This blog will be under construction throughout the day. So, things may look a little wonky and incomplete. Bear with me. I will finish before the day is through.
There was a time when I wrote this blog as if no one was watching, or rather only a few people were watching—a close-knit group who knew me, even if they didn’t really know me at all, at least not in the flesh. I was so open, so careless, so much like me. It feels like that was ages ago. It was a different place, a different time, nearly a different person who could so easily pour herself onto the wide-open space of the internet. I’d been doing it for years, in smaller spaces, with the same small group I imagined might follow me when I moved into a larger space that I could fully control. It was a matter of necessity that I move here, leave the smaller space behind, as it both hurt and confined me to stay in that tight circle.
One day, I realized other people were watching, and things slowly began to change. I told myself that I was becoming more directed in my actions as an activist, that I was serving a greater purpose when I filled this space. The older version of me remained, but only in pieces. It became more of an aside, though it occasionally took over. When it did, I was still serving a purpose in my mind, adding a human element to my sex workers’ rights mission.
I talk as if it was all planned. Really, it just happened, and I only see it with clarity now. Things often appear planned when we’re looking back. It’s our way of convincing ourselves that we didn’t make a mistake when we changed, though we always make mistakes. We always slip somewhere.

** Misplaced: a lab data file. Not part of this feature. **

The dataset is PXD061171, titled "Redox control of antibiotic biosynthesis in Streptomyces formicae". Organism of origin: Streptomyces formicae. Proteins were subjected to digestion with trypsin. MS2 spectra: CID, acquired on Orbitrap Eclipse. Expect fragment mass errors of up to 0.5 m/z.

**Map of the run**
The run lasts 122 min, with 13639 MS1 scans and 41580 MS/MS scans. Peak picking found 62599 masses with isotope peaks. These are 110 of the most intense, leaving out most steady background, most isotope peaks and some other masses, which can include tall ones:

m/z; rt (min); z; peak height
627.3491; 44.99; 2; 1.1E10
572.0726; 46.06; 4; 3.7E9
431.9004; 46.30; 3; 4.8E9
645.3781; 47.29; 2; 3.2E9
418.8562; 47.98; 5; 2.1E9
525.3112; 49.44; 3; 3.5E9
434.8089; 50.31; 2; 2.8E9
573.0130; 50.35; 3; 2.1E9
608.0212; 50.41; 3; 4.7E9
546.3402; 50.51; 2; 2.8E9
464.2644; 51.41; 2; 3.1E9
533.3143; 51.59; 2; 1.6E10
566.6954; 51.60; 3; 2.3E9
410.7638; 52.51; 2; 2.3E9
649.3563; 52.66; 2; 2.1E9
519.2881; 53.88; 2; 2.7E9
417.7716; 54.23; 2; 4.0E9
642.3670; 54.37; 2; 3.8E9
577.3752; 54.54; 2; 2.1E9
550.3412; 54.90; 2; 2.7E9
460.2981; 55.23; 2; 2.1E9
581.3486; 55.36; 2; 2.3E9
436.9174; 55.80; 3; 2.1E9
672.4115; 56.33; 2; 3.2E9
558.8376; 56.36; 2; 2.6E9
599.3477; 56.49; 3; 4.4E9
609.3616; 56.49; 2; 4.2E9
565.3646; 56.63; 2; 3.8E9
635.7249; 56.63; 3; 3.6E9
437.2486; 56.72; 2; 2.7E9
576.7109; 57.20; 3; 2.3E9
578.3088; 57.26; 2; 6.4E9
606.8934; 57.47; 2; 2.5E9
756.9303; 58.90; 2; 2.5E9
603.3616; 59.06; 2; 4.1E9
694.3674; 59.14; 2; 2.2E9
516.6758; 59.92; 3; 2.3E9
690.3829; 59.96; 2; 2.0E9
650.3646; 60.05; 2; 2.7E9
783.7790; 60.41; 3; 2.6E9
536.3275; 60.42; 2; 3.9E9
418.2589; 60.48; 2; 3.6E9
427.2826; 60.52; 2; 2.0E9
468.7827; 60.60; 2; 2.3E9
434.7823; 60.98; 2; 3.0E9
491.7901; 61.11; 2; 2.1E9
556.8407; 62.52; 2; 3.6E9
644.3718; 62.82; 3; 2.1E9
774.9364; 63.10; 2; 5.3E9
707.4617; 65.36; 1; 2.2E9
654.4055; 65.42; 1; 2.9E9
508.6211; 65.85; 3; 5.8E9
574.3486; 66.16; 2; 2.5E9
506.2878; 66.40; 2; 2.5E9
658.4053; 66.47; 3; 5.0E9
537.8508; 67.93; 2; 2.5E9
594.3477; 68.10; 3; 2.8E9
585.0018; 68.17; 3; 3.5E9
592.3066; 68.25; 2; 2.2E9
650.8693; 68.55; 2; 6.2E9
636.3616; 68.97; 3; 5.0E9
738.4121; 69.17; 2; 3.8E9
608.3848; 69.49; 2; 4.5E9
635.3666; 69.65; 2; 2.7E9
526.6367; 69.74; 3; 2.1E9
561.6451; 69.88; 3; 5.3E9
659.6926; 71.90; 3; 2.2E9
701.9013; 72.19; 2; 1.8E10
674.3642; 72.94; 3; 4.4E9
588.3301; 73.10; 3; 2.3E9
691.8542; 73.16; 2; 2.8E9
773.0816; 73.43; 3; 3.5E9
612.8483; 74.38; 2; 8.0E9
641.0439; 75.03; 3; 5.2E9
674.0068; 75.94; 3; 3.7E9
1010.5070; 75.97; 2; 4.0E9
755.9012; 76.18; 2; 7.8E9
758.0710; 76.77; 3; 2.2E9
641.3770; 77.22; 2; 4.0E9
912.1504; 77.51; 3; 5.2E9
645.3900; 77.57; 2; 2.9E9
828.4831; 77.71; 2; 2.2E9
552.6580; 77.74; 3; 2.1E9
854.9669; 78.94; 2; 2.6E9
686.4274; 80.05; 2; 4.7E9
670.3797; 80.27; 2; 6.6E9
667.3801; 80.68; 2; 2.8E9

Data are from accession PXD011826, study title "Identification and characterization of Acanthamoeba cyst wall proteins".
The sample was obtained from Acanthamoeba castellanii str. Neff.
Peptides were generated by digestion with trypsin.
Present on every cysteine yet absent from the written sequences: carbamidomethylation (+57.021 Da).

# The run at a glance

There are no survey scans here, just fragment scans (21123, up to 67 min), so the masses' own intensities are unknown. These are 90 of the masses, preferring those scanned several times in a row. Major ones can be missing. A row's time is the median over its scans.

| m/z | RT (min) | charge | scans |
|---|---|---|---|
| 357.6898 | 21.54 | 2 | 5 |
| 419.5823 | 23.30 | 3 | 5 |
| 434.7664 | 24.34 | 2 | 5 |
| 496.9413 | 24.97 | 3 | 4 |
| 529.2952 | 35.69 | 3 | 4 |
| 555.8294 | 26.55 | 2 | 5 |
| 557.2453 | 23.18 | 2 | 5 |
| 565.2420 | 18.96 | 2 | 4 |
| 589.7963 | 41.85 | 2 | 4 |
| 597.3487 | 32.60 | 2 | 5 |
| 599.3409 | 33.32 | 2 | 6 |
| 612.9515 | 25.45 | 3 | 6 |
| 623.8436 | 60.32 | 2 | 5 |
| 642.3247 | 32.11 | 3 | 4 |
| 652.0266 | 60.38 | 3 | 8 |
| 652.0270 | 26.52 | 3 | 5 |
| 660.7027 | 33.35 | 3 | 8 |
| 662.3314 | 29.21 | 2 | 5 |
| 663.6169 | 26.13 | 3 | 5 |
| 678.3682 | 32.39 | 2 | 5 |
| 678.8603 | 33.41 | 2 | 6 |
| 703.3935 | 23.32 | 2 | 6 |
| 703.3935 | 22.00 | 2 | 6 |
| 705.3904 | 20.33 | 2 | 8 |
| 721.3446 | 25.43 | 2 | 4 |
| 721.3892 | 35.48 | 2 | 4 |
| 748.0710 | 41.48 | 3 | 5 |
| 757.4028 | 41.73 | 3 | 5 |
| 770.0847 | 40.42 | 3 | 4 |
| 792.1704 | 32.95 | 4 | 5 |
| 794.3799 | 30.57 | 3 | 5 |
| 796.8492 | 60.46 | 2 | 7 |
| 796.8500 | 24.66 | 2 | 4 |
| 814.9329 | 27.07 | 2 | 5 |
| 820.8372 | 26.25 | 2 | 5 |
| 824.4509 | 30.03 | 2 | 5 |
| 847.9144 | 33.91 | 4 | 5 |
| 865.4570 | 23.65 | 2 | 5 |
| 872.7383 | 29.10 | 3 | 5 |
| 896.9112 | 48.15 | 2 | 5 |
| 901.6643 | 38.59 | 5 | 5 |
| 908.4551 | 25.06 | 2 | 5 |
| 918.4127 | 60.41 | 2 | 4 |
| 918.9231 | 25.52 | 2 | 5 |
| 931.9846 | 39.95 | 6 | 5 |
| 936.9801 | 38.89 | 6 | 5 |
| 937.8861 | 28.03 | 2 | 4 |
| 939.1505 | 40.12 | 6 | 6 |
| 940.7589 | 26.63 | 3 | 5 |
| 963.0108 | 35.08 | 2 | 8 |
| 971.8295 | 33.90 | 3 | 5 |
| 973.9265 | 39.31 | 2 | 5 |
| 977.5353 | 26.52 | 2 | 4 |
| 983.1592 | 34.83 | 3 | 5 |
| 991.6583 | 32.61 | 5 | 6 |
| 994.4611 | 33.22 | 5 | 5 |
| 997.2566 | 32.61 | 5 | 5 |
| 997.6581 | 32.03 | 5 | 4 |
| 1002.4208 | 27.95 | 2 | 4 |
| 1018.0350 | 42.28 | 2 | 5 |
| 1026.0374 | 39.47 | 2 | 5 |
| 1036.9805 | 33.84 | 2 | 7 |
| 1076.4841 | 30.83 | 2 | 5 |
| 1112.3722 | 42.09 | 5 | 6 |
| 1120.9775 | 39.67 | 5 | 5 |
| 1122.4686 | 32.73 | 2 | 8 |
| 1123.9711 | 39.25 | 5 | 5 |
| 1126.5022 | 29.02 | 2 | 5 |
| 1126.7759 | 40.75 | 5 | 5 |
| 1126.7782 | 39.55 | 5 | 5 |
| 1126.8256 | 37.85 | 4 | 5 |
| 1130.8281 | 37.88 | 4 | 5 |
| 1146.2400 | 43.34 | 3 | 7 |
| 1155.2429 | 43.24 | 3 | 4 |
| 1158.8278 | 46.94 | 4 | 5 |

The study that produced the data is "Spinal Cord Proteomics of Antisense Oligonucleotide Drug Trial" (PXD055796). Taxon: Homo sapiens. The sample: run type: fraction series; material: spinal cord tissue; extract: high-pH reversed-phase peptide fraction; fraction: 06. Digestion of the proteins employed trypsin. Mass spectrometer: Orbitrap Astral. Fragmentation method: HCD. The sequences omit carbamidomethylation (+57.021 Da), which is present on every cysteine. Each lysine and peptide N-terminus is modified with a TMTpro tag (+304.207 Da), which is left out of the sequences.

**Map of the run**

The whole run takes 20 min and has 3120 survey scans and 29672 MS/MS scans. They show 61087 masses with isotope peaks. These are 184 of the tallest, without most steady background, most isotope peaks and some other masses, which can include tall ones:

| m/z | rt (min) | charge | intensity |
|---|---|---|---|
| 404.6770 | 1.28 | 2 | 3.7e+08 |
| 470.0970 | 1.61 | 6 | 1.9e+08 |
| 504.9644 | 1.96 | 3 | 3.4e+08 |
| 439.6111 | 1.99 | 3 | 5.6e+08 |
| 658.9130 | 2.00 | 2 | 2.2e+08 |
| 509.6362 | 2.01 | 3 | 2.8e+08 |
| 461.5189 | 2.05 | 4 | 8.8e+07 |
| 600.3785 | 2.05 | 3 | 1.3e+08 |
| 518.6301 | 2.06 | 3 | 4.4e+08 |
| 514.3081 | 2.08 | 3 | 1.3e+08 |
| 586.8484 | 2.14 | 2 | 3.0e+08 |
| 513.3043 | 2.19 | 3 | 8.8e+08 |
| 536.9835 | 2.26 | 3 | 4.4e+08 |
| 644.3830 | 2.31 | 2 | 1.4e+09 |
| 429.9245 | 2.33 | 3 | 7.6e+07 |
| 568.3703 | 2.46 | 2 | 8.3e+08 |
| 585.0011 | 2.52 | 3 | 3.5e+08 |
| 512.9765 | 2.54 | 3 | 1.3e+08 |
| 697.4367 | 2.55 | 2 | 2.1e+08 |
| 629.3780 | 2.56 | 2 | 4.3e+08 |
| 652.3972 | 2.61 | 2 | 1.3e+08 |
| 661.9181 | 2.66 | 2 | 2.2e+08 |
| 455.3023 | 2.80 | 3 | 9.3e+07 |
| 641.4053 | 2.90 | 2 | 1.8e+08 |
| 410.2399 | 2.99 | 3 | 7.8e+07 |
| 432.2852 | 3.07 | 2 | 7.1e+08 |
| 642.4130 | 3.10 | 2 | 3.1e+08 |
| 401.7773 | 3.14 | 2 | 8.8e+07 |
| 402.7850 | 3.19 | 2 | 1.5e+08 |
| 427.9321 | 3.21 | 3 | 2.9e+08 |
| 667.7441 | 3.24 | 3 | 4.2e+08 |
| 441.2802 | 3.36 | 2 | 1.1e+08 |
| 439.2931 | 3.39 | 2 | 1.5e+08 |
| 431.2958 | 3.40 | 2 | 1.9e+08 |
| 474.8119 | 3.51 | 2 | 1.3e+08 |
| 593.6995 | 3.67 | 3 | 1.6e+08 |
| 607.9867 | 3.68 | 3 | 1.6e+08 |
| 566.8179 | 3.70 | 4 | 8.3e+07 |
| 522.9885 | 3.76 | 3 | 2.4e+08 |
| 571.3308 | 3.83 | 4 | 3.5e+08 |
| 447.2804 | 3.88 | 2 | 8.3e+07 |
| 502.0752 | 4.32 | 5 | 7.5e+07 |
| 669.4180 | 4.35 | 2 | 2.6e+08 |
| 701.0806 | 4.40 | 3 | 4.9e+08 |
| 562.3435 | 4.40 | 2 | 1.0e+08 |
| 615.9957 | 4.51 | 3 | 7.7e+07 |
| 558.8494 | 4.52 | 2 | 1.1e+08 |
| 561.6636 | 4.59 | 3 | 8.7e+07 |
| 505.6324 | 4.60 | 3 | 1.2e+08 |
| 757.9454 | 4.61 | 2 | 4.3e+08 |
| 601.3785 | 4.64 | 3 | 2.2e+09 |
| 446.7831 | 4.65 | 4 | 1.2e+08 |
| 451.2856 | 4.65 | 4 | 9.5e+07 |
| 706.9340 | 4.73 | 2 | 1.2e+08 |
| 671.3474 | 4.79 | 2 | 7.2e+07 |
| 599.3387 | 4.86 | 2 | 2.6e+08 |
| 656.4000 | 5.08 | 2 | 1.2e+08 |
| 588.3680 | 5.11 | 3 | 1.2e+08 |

There came yet another day, which still feels distant but was just over a year ago, when I realized He was watching. He: aloof, secretive, too important in my mind. But I knew He was lurking here.
Everything jumbled together then. My purpose and direction faltered. I longed for the openness, the carelessness, that once took over when I approached these pages. At that time, I used this as a space to be open in ways I couldn’t be in the flesh. I guess you could say I got lost in me. The utility of this space was a mirror of my life, as it often is. I can’t say I got lost in He, because so much of He existed within me in the first place. That was always be the problem with He.
Suddenly, just as things got jumbled when He was watching, things crumbled when He stopped. I hid myself away. I ultimately left this space, making only minor appearances, too infrequent, and often too manufactured, to be of any use to anyone, myself included.
Today, as I drove home from the Summit on Sex Work, I made a promise to myself: I would change again. I would reinvest myself here. I say reinvest, and not reinvent, because I don’t want to reinvent. I want to dedicate myself to both the human element and the mission. They coexist. They’re real. They’re not new. I just need to be me, and be consistent about it.
I intended to write about the aforementioned Summit this evening, but these words felt more important tonight. You can expect to hear about the Summit tomorrow. I will also be changing the sidebar tomorrow. Maybe some people who used to watch but no longer visit will find themselves returning. Maybe new people will stop by to enjoy the show. He? Well, who really cares?